Bean leaf beetle (BLB) damage is being reported in scattered areas across Kentucky. Though they are active in all the soybean production areas, the most significant damage seems to be in the central Kentucky counties. These beetles will be pests from plant emergence throughout the season. They are present in most fields every year. In some years seedlings will be heavily damaged. You should have intensive scouting from emergence through the first trifoliate then from pod set through pod fill.
Bean leaf beetle can come in several colors and patterns (Figure-1). However, they will always have a backward pointing black triangle just behind the head. Adults are about 1/8” – ¼” long. The body is slightly convex and the beetle is longer than wide. Color is variable, ranging from light brown to dark red, spots and/or stripes may be present or absent.
Bean leaf beetles feed on cotyledons, leaves and pods. Leaf feeding consists of very distinctive almost circular holes. Feeding on cotyledons and pods usually appears as scoop-out divots or holes in the surface.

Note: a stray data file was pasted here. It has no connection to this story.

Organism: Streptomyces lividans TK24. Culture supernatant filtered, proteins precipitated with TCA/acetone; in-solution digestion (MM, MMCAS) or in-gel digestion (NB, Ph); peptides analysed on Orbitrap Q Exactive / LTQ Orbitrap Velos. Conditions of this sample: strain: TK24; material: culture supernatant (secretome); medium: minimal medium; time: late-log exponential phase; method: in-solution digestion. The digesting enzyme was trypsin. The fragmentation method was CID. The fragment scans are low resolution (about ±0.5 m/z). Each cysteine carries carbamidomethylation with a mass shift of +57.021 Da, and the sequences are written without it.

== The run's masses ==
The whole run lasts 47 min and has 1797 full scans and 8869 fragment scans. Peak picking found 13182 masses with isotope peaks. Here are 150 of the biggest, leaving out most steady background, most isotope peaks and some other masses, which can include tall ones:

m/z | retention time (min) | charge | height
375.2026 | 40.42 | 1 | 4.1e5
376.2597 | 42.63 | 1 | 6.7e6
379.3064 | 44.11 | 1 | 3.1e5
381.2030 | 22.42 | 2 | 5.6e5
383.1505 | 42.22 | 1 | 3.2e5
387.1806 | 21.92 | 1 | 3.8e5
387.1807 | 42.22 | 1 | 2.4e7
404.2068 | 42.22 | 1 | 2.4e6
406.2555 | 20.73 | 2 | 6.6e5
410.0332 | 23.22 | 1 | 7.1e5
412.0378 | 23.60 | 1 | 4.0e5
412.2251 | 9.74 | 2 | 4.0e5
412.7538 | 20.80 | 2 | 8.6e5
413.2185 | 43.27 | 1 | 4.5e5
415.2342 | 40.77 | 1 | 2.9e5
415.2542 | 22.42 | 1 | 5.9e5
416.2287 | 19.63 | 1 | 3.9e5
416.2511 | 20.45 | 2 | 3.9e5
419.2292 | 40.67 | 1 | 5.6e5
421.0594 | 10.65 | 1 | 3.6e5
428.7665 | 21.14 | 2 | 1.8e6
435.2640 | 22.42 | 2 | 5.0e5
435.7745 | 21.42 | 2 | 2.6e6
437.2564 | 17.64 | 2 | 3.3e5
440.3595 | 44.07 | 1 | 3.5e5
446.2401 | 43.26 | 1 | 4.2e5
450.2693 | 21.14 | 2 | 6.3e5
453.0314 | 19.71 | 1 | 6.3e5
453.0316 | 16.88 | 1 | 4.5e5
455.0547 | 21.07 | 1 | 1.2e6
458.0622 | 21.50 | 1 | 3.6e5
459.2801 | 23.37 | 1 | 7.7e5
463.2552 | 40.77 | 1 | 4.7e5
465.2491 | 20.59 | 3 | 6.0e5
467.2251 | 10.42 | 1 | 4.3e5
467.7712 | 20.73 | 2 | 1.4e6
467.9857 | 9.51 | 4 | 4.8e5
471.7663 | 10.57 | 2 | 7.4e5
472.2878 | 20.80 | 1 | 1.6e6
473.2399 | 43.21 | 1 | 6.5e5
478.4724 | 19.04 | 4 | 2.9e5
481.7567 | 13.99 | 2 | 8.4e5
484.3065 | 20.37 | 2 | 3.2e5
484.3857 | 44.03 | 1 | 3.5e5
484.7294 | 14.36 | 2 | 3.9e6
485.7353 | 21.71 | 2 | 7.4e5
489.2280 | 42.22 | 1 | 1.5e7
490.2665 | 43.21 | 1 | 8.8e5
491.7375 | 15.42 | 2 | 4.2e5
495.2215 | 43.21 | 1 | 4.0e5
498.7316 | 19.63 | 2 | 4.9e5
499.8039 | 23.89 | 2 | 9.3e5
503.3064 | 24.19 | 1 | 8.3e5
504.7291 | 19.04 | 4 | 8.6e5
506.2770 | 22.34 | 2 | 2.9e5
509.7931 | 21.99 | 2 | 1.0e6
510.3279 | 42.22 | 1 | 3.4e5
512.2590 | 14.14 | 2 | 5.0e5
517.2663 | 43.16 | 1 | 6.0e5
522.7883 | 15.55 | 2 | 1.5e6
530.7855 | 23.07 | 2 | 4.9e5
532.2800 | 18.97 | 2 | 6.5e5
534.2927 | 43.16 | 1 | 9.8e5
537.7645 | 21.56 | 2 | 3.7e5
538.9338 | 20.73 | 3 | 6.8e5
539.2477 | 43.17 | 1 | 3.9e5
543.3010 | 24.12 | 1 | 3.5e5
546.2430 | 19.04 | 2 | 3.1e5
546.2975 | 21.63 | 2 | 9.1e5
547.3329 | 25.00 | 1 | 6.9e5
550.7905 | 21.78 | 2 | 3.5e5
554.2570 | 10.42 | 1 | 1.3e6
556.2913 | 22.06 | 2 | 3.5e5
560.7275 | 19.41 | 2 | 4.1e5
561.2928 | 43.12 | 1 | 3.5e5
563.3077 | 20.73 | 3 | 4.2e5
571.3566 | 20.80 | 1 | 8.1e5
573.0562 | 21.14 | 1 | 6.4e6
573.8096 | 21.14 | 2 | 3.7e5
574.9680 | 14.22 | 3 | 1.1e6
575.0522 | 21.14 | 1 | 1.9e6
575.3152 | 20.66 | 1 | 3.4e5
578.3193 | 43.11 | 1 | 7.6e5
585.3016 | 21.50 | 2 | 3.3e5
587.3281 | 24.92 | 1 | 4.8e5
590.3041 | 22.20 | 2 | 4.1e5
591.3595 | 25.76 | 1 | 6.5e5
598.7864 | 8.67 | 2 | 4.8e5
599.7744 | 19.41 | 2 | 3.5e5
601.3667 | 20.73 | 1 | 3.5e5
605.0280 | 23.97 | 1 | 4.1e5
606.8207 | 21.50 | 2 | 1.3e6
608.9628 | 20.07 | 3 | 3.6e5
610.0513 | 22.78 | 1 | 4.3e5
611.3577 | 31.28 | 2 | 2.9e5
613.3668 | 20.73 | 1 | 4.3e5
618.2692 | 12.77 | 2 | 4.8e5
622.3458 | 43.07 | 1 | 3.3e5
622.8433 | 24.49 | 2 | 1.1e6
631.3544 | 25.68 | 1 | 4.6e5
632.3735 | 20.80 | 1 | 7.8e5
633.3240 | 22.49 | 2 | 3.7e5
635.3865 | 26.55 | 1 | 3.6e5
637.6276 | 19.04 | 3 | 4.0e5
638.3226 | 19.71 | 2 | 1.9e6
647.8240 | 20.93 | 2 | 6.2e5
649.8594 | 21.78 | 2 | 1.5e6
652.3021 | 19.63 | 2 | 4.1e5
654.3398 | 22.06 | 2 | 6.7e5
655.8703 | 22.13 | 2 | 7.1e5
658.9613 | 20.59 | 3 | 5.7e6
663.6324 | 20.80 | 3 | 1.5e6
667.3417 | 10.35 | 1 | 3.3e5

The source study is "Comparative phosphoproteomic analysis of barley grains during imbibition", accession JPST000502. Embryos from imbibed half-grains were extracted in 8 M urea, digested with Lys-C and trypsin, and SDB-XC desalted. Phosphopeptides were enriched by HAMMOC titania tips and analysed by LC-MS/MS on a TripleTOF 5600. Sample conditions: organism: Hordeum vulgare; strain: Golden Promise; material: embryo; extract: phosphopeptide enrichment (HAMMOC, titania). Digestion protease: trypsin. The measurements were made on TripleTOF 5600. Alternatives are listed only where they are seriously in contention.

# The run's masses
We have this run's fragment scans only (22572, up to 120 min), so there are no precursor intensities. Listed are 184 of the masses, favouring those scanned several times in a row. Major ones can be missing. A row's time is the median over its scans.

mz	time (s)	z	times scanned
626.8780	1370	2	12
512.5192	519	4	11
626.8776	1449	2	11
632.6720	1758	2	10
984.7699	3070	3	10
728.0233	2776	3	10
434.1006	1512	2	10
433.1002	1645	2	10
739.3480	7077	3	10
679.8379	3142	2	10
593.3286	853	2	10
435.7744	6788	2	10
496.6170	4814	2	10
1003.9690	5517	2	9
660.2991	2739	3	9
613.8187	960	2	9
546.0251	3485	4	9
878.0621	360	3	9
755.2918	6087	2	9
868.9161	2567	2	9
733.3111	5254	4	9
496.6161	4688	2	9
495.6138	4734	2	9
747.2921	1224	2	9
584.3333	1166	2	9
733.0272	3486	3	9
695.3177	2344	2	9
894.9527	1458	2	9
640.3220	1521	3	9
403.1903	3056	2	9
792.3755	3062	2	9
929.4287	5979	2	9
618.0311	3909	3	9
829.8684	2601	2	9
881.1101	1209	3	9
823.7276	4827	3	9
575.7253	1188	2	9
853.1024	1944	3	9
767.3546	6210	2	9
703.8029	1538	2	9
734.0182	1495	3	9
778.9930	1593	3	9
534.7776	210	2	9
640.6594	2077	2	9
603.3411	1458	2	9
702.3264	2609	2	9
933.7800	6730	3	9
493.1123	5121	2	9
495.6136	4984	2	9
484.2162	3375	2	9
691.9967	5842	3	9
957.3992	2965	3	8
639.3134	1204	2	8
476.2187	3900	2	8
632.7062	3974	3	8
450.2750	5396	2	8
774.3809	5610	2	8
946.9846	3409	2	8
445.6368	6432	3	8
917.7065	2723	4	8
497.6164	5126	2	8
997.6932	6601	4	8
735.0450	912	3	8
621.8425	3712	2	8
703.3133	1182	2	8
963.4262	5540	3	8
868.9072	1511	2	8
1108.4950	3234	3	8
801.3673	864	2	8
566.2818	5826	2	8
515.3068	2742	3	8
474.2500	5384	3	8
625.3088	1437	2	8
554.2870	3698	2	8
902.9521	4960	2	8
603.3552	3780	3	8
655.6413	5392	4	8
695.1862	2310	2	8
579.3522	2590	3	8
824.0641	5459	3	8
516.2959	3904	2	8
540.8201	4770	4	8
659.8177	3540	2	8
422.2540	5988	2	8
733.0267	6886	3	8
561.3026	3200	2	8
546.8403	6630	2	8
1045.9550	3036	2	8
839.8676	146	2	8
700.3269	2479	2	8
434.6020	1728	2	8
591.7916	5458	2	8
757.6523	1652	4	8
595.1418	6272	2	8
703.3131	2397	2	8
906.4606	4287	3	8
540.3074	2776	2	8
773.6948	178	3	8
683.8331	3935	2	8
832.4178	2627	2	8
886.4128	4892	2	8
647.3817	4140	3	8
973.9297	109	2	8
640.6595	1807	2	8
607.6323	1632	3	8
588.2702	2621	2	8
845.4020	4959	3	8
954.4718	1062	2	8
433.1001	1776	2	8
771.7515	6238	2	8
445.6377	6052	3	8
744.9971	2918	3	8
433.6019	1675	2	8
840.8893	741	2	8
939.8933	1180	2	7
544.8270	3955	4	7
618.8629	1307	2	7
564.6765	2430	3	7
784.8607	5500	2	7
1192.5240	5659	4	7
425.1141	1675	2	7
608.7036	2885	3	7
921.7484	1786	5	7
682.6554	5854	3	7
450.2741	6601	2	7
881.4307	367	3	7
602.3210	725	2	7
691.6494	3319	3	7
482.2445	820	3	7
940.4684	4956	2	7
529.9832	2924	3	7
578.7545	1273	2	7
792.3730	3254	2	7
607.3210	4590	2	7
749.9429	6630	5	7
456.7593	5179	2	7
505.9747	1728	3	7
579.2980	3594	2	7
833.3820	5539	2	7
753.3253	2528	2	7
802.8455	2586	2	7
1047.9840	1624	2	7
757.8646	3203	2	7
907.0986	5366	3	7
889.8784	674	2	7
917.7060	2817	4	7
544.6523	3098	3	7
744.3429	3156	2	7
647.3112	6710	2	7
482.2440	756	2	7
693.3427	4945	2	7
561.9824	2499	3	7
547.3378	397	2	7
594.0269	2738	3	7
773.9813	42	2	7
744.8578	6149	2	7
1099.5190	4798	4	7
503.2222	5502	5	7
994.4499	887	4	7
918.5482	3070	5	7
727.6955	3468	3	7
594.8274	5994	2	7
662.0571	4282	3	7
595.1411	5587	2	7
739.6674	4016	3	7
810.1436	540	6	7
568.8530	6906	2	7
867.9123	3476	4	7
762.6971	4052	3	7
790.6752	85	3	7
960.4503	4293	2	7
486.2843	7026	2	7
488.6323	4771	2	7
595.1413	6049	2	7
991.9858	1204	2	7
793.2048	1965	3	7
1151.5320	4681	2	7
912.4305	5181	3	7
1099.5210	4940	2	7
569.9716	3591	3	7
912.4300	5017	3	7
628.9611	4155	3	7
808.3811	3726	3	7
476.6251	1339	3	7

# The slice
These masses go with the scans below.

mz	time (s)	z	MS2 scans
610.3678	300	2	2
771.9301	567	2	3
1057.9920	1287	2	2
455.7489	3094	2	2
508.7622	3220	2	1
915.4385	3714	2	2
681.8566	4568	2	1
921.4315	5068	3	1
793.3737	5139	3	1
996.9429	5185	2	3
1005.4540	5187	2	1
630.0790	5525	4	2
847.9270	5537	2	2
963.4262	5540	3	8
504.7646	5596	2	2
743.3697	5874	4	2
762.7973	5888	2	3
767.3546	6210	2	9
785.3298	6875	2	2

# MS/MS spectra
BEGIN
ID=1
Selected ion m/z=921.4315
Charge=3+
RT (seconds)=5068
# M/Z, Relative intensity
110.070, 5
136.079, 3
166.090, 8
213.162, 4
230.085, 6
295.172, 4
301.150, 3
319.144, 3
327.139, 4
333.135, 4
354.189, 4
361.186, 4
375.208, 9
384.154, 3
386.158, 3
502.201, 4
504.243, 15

Scouting in early season: look for stand reduction (cotyledon stage) and heavy leaf feeding while crossing the fields. If damage is noticed, try to establish that BLB is the problem by looking for them on the plants. Control should be considered if 30 percent stand loss (cotyledon) –OR- 30% defoliation (true leaves) is present.
This early season damage is caused by “overwintering” BLB adults that survived the winter in perennial crops and weeds, then move back into soybean fields. In addition to the feeding they will lay eggs in the soil around plants. These eggs will hatch into small worms which will complete their development in the soil.
BLB will have two more adult generations during the soybean season. The 1st generation adults will emerge in midseason and will feed on leaves. We generally do not have problems with this generation. However, economic populations are possible. They will also lay eggs in the soil eventually resulting in the 2nd BLB adults. 2nd generation adults emerge during reproductive or pod filling time and feed on leaves, flowers and pods. This population can be more important than the 1st generation, as these beetles are feeding directly on the yield. When soybeans begn to mature these 2nd generation beetles will move out of soybeans and into surrounding perennials (alfalfa etc.) and other weed plants through the fall then overwinter for the following year. It is possible to have a 3rd generation, but that is more likely to occur much further south.